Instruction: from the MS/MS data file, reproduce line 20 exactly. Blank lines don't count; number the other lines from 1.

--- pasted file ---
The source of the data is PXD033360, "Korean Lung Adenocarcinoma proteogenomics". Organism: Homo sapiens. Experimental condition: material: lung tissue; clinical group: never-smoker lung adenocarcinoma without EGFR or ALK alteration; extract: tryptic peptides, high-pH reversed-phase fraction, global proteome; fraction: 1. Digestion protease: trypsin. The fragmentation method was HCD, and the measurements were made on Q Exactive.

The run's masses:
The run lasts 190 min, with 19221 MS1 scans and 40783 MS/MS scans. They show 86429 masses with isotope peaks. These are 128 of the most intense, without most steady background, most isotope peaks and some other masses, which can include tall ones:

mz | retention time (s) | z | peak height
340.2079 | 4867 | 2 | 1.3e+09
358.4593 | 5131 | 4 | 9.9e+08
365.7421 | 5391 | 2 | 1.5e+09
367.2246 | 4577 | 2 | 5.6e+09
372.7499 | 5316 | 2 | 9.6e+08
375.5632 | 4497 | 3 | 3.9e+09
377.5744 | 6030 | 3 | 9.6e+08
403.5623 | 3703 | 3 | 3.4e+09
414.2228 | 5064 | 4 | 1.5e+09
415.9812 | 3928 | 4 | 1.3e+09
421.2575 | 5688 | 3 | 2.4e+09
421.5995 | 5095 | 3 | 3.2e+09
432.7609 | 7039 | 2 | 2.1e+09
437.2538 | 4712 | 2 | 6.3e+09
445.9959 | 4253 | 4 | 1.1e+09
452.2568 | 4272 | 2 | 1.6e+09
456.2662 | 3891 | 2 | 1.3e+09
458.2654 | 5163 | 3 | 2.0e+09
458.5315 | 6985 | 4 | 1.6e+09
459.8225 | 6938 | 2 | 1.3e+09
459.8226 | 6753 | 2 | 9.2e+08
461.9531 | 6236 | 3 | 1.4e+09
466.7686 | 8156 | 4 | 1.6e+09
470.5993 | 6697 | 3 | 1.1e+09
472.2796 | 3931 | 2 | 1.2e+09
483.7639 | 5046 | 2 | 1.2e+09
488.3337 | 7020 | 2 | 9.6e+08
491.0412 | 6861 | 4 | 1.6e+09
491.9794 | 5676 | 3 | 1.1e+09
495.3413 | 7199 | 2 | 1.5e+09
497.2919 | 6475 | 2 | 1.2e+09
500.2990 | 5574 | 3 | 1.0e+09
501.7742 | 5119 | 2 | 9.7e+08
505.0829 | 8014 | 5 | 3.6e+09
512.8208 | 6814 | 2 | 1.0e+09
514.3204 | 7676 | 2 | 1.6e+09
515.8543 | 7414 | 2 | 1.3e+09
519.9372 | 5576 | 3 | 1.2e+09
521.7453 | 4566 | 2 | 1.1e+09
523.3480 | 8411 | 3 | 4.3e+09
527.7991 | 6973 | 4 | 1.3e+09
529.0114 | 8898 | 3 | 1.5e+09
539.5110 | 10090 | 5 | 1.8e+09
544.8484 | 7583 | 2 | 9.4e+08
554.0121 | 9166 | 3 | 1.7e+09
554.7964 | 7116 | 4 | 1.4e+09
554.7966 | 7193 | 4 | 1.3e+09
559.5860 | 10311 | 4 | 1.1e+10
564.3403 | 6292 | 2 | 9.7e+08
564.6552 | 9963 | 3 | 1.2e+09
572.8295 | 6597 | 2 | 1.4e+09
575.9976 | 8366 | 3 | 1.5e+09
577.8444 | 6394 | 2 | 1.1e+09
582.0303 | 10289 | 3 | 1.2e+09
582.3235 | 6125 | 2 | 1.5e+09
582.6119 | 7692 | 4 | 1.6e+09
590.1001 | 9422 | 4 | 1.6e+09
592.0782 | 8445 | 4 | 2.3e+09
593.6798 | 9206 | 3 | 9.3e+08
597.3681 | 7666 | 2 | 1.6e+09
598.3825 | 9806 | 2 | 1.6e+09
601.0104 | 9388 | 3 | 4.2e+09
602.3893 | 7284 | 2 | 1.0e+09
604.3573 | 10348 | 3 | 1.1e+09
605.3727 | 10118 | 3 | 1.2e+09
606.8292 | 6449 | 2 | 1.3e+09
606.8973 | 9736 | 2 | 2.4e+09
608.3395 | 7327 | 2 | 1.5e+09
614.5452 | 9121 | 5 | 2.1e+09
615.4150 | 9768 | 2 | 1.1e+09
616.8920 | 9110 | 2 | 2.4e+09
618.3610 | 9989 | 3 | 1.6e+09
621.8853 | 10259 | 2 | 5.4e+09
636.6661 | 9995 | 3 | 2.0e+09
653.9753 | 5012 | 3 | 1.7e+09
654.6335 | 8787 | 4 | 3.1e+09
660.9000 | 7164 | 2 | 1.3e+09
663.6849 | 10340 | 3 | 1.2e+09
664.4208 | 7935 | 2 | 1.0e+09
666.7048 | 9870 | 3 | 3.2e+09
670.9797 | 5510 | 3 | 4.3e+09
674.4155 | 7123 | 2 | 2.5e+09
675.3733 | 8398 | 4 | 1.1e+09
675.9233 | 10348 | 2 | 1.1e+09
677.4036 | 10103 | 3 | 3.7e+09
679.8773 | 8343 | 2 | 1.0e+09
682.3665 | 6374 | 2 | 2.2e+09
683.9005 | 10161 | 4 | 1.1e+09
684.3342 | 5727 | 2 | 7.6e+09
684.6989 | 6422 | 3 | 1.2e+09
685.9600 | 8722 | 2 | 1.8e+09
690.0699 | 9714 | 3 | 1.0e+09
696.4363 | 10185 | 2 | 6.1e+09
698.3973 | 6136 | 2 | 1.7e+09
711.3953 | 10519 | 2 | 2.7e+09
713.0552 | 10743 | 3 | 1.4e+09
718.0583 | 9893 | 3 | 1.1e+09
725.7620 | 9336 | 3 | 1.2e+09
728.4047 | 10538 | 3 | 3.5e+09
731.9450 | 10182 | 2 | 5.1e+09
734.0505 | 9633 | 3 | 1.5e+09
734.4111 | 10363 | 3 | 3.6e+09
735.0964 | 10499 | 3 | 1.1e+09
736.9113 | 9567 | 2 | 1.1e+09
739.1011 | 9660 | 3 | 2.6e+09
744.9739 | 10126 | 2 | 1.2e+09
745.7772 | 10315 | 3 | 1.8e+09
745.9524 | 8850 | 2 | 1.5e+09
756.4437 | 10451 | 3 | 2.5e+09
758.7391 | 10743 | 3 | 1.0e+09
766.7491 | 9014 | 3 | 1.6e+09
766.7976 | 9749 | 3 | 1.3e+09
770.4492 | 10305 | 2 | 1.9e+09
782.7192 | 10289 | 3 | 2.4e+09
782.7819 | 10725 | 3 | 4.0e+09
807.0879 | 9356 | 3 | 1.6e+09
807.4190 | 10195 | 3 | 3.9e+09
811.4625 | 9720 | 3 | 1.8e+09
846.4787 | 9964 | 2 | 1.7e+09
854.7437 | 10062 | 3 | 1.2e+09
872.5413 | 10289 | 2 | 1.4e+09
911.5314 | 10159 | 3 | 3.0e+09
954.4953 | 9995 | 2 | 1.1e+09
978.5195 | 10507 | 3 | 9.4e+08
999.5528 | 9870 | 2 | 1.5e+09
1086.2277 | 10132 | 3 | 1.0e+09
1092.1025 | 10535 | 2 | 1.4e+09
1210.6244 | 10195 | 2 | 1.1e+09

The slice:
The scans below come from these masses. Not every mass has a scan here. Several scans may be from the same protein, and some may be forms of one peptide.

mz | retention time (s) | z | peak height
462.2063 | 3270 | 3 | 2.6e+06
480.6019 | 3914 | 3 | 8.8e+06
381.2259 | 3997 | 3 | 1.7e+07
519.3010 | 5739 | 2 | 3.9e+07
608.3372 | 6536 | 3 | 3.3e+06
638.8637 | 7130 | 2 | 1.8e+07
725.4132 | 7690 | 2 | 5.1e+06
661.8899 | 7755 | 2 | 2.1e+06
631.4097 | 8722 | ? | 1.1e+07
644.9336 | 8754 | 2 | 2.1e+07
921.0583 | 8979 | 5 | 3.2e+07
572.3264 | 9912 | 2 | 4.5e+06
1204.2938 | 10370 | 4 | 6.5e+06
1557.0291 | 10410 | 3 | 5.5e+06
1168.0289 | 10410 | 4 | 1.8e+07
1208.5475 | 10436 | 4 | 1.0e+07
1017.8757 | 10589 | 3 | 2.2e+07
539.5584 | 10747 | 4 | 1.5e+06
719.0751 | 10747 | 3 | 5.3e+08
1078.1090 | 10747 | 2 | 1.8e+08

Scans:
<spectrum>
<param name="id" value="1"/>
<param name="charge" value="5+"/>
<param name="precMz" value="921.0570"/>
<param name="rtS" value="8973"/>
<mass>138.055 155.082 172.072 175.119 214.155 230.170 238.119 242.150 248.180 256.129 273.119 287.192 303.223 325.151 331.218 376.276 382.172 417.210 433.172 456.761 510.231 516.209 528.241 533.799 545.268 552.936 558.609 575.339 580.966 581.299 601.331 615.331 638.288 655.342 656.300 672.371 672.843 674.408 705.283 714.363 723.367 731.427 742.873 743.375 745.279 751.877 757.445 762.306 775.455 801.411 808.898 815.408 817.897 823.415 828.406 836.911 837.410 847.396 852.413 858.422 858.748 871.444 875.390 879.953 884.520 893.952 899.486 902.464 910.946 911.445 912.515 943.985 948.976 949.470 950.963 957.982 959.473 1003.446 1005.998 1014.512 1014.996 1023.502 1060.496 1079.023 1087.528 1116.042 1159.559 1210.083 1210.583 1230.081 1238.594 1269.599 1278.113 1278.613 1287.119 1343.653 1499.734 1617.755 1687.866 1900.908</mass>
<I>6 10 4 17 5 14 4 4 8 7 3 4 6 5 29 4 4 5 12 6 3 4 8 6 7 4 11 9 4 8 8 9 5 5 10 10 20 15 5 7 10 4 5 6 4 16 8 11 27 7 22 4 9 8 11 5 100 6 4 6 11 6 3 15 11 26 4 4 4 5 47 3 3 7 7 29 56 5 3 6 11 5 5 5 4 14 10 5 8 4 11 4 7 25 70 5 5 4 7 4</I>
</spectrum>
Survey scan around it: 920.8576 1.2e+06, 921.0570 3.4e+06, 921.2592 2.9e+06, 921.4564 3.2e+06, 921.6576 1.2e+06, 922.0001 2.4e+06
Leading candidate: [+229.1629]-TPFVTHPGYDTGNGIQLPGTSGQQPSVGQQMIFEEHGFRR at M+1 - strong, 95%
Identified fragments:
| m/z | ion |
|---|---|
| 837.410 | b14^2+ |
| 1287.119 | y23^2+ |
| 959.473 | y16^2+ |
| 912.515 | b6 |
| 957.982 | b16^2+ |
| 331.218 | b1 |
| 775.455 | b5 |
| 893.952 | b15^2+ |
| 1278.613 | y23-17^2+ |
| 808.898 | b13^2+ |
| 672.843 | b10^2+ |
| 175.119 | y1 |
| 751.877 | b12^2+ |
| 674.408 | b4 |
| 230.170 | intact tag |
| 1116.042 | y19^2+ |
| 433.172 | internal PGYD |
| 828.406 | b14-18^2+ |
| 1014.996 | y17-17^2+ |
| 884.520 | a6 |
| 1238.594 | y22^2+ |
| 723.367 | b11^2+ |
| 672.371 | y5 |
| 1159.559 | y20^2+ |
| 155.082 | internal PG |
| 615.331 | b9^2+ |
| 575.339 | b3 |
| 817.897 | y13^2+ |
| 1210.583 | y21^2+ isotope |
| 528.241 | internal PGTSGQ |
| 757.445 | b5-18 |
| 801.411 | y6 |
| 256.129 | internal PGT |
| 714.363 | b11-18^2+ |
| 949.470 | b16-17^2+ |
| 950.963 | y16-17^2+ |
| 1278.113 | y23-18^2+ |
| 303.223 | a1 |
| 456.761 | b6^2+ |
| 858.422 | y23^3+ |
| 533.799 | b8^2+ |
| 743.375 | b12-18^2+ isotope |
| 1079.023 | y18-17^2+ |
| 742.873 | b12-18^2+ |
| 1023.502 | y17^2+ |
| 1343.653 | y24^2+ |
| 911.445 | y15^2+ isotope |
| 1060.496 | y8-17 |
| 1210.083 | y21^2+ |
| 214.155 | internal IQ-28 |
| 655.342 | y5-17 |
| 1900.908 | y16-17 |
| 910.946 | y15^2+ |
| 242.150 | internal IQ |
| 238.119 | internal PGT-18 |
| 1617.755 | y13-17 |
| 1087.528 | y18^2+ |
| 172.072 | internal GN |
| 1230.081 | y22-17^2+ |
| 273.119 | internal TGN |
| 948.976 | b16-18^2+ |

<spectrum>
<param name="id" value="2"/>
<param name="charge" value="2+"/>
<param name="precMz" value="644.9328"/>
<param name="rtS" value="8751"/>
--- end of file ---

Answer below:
452.2568 | 4272 | 2 | 1.6e+09